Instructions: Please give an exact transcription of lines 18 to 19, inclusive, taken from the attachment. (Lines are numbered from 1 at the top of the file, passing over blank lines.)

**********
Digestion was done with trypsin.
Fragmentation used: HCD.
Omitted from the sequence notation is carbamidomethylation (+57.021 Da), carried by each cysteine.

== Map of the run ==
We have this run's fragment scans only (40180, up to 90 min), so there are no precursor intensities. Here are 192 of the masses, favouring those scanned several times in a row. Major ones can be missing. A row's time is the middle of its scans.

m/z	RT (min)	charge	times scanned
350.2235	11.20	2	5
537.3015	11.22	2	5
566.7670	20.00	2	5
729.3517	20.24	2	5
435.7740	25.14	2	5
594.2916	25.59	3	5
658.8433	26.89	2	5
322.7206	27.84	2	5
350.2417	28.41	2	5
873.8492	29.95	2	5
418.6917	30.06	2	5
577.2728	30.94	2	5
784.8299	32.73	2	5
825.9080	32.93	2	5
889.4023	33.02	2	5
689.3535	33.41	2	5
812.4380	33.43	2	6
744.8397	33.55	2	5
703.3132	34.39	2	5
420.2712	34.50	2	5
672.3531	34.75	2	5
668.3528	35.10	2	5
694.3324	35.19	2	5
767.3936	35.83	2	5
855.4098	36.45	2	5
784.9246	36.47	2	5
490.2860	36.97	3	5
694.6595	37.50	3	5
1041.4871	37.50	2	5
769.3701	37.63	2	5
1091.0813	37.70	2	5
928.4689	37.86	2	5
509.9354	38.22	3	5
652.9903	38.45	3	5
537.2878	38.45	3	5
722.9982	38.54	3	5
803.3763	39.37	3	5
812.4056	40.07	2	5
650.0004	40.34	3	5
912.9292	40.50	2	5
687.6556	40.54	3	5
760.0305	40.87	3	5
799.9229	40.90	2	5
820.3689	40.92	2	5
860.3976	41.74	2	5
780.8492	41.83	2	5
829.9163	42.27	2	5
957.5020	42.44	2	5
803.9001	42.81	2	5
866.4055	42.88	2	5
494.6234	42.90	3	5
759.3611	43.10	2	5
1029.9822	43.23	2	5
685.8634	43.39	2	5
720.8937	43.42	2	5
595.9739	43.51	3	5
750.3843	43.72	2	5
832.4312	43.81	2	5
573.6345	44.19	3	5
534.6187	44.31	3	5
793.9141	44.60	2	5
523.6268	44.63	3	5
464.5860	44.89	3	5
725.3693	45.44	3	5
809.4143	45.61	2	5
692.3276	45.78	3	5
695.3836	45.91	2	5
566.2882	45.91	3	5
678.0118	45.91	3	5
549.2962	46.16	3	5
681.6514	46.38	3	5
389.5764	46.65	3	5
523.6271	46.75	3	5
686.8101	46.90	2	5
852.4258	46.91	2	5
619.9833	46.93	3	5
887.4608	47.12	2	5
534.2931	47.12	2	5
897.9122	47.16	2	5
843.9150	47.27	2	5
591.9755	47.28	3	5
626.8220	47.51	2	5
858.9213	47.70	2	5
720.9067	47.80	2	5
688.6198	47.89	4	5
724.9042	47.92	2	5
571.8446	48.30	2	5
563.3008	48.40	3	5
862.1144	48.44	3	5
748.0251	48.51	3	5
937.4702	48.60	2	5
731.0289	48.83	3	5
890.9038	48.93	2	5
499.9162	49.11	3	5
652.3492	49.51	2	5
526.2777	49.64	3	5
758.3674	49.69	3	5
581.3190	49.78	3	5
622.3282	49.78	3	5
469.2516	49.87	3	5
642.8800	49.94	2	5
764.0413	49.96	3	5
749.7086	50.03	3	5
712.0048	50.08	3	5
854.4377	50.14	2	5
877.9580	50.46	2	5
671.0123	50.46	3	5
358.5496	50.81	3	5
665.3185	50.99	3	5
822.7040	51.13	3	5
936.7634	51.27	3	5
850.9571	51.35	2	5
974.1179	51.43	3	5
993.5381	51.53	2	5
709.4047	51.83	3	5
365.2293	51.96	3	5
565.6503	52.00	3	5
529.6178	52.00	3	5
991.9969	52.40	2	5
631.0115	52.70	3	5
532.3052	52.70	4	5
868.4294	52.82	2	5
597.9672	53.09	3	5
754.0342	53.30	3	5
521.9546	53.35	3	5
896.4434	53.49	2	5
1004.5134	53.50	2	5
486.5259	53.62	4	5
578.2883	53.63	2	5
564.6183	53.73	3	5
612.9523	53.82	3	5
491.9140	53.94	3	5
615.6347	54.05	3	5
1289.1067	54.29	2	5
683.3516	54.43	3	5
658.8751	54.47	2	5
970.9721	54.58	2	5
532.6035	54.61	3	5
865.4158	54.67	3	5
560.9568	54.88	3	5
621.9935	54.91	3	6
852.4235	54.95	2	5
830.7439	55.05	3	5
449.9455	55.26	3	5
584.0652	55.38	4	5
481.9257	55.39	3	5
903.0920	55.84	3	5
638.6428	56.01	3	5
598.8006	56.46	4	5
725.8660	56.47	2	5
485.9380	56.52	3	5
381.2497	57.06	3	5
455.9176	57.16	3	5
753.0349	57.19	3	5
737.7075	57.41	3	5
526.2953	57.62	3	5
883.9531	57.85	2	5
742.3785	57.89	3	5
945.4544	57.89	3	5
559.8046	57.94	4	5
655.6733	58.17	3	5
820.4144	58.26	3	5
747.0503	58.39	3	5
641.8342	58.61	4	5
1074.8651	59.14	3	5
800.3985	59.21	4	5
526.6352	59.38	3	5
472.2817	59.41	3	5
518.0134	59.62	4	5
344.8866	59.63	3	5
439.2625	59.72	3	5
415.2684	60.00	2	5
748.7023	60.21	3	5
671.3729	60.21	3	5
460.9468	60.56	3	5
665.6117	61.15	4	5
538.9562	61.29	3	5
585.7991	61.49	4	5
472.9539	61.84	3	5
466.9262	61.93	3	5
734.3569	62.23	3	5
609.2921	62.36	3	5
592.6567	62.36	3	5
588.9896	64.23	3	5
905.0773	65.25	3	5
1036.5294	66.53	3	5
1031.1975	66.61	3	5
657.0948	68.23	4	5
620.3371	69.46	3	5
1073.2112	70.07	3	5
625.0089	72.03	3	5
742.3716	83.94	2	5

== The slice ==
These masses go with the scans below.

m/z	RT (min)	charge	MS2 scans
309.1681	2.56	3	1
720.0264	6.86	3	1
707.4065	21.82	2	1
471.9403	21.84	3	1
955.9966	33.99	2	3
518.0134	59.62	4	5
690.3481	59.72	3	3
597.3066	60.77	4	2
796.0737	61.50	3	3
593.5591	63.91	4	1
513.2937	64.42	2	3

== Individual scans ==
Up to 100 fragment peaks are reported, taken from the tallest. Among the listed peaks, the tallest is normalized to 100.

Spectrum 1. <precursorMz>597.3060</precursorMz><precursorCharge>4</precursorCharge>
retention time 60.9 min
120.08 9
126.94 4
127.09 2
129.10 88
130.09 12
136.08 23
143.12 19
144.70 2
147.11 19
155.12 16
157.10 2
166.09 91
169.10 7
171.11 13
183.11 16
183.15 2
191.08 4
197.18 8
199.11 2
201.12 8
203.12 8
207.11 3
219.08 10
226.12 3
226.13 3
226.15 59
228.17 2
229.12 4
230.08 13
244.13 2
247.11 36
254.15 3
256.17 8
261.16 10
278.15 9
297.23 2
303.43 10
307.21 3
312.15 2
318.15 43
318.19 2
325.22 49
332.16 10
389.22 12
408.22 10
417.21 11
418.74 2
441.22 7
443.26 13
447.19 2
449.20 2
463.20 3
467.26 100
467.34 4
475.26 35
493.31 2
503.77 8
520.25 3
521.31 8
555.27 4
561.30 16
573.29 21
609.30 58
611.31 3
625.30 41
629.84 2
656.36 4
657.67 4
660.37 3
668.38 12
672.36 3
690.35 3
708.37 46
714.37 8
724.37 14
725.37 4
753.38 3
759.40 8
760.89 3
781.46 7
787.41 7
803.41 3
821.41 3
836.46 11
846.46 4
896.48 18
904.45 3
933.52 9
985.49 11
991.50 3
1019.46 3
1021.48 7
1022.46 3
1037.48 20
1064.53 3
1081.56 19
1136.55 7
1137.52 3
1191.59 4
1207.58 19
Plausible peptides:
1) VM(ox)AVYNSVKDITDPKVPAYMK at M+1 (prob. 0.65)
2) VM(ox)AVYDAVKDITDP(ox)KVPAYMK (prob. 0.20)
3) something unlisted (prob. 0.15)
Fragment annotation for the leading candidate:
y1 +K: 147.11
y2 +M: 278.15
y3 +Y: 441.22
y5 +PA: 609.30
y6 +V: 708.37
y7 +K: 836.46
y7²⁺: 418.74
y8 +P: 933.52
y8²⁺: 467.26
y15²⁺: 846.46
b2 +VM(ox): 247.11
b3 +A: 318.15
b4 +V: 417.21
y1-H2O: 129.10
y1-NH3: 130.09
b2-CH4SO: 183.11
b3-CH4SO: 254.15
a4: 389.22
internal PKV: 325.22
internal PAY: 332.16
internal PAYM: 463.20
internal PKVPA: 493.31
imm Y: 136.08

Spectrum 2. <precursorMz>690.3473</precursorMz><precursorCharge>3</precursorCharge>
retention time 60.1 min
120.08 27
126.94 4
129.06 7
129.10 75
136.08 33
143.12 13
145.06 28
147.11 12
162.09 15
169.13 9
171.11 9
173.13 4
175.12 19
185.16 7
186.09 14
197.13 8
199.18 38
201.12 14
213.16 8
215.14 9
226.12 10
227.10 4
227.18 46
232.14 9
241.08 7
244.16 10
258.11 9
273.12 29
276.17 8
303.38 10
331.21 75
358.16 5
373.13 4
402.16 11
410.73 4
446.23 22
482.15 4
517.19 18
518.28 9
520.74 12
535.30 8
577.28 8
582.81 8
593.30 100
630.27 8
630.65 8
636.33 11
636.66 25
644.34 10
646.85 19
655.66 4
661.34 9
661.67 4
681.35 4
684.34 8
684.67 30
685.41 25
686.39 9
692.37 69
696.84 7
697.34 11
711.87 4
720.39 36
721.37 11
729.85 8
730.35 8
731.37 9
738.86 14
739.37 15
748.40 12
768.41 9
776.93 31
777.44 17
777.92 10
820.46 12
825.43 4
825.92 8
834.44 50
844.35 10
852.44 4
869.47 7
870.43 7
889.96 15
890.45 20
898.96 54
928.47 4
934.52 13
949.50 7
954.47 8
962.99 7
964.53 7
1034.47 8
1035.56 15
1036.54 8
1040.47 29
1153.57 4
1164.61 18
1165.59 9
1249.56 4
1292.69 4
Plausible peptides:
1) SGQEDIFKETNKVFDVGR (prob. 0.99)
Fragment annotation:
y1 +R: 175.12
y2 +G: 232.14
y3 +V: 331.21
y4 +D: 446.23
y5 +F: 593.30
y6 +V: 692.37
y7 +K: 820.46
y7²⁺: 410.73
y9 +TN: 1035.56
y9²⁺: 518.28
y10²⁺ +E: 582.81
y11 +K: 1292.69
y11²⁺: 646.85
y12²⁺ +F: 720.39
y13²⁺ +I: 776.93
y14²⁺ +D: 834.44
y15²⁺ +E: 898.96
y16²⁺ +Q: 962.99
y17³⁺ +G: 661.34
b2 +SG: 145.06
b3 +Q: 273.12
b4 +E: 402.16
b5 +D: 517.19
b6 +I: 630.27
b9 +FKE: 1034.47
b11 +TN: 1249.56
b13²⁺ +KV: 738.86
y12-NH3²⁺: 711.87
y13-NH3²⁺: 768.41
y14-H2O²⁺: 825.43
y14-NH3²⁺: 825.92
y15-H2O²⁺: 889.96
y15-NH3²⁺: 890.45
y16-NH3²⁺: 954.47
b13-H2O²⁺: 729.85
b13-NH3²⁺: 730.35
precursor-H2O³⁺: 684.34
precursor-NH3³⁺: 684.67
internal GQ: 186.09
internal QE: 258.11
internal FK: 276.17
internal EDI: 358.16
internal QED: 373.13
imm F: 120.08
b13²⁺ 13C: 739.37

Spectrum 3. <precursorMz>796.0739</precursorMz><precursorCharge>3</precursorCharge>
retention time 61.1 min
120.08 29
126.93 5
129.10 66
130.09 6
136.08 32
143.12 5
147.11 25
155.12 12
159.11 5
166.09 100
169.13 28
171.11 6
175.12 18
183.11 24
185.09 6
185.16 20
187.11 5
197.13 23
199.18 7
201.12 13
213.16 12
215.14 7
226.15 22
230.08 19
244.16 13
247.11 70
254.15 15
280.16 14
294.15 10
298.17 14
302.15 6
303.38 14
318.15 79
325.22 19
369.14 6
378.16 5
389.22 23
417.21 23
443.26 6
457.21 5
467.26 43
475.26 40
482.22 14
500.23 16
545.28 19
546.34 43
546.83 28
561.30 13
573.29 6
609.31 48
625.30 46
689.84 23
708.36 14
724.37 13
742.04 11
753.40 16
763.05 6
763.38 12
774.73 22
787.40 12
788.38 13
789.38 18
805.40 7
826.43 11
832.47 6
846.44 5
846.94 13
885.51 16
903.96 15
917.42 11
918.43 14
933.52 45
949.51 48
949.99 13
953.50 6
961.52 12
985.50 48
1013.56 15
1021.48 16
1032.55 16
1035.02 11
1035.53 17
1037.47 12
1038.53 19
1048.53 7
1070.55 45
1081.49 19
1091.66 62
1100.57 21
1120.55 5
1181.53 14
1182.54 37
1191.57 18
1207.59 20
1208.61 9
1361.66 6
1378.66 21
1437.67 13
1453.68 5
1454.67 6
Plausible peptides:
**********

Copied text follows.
577.2728	30.94	2	5
784.8299	32.73	2	5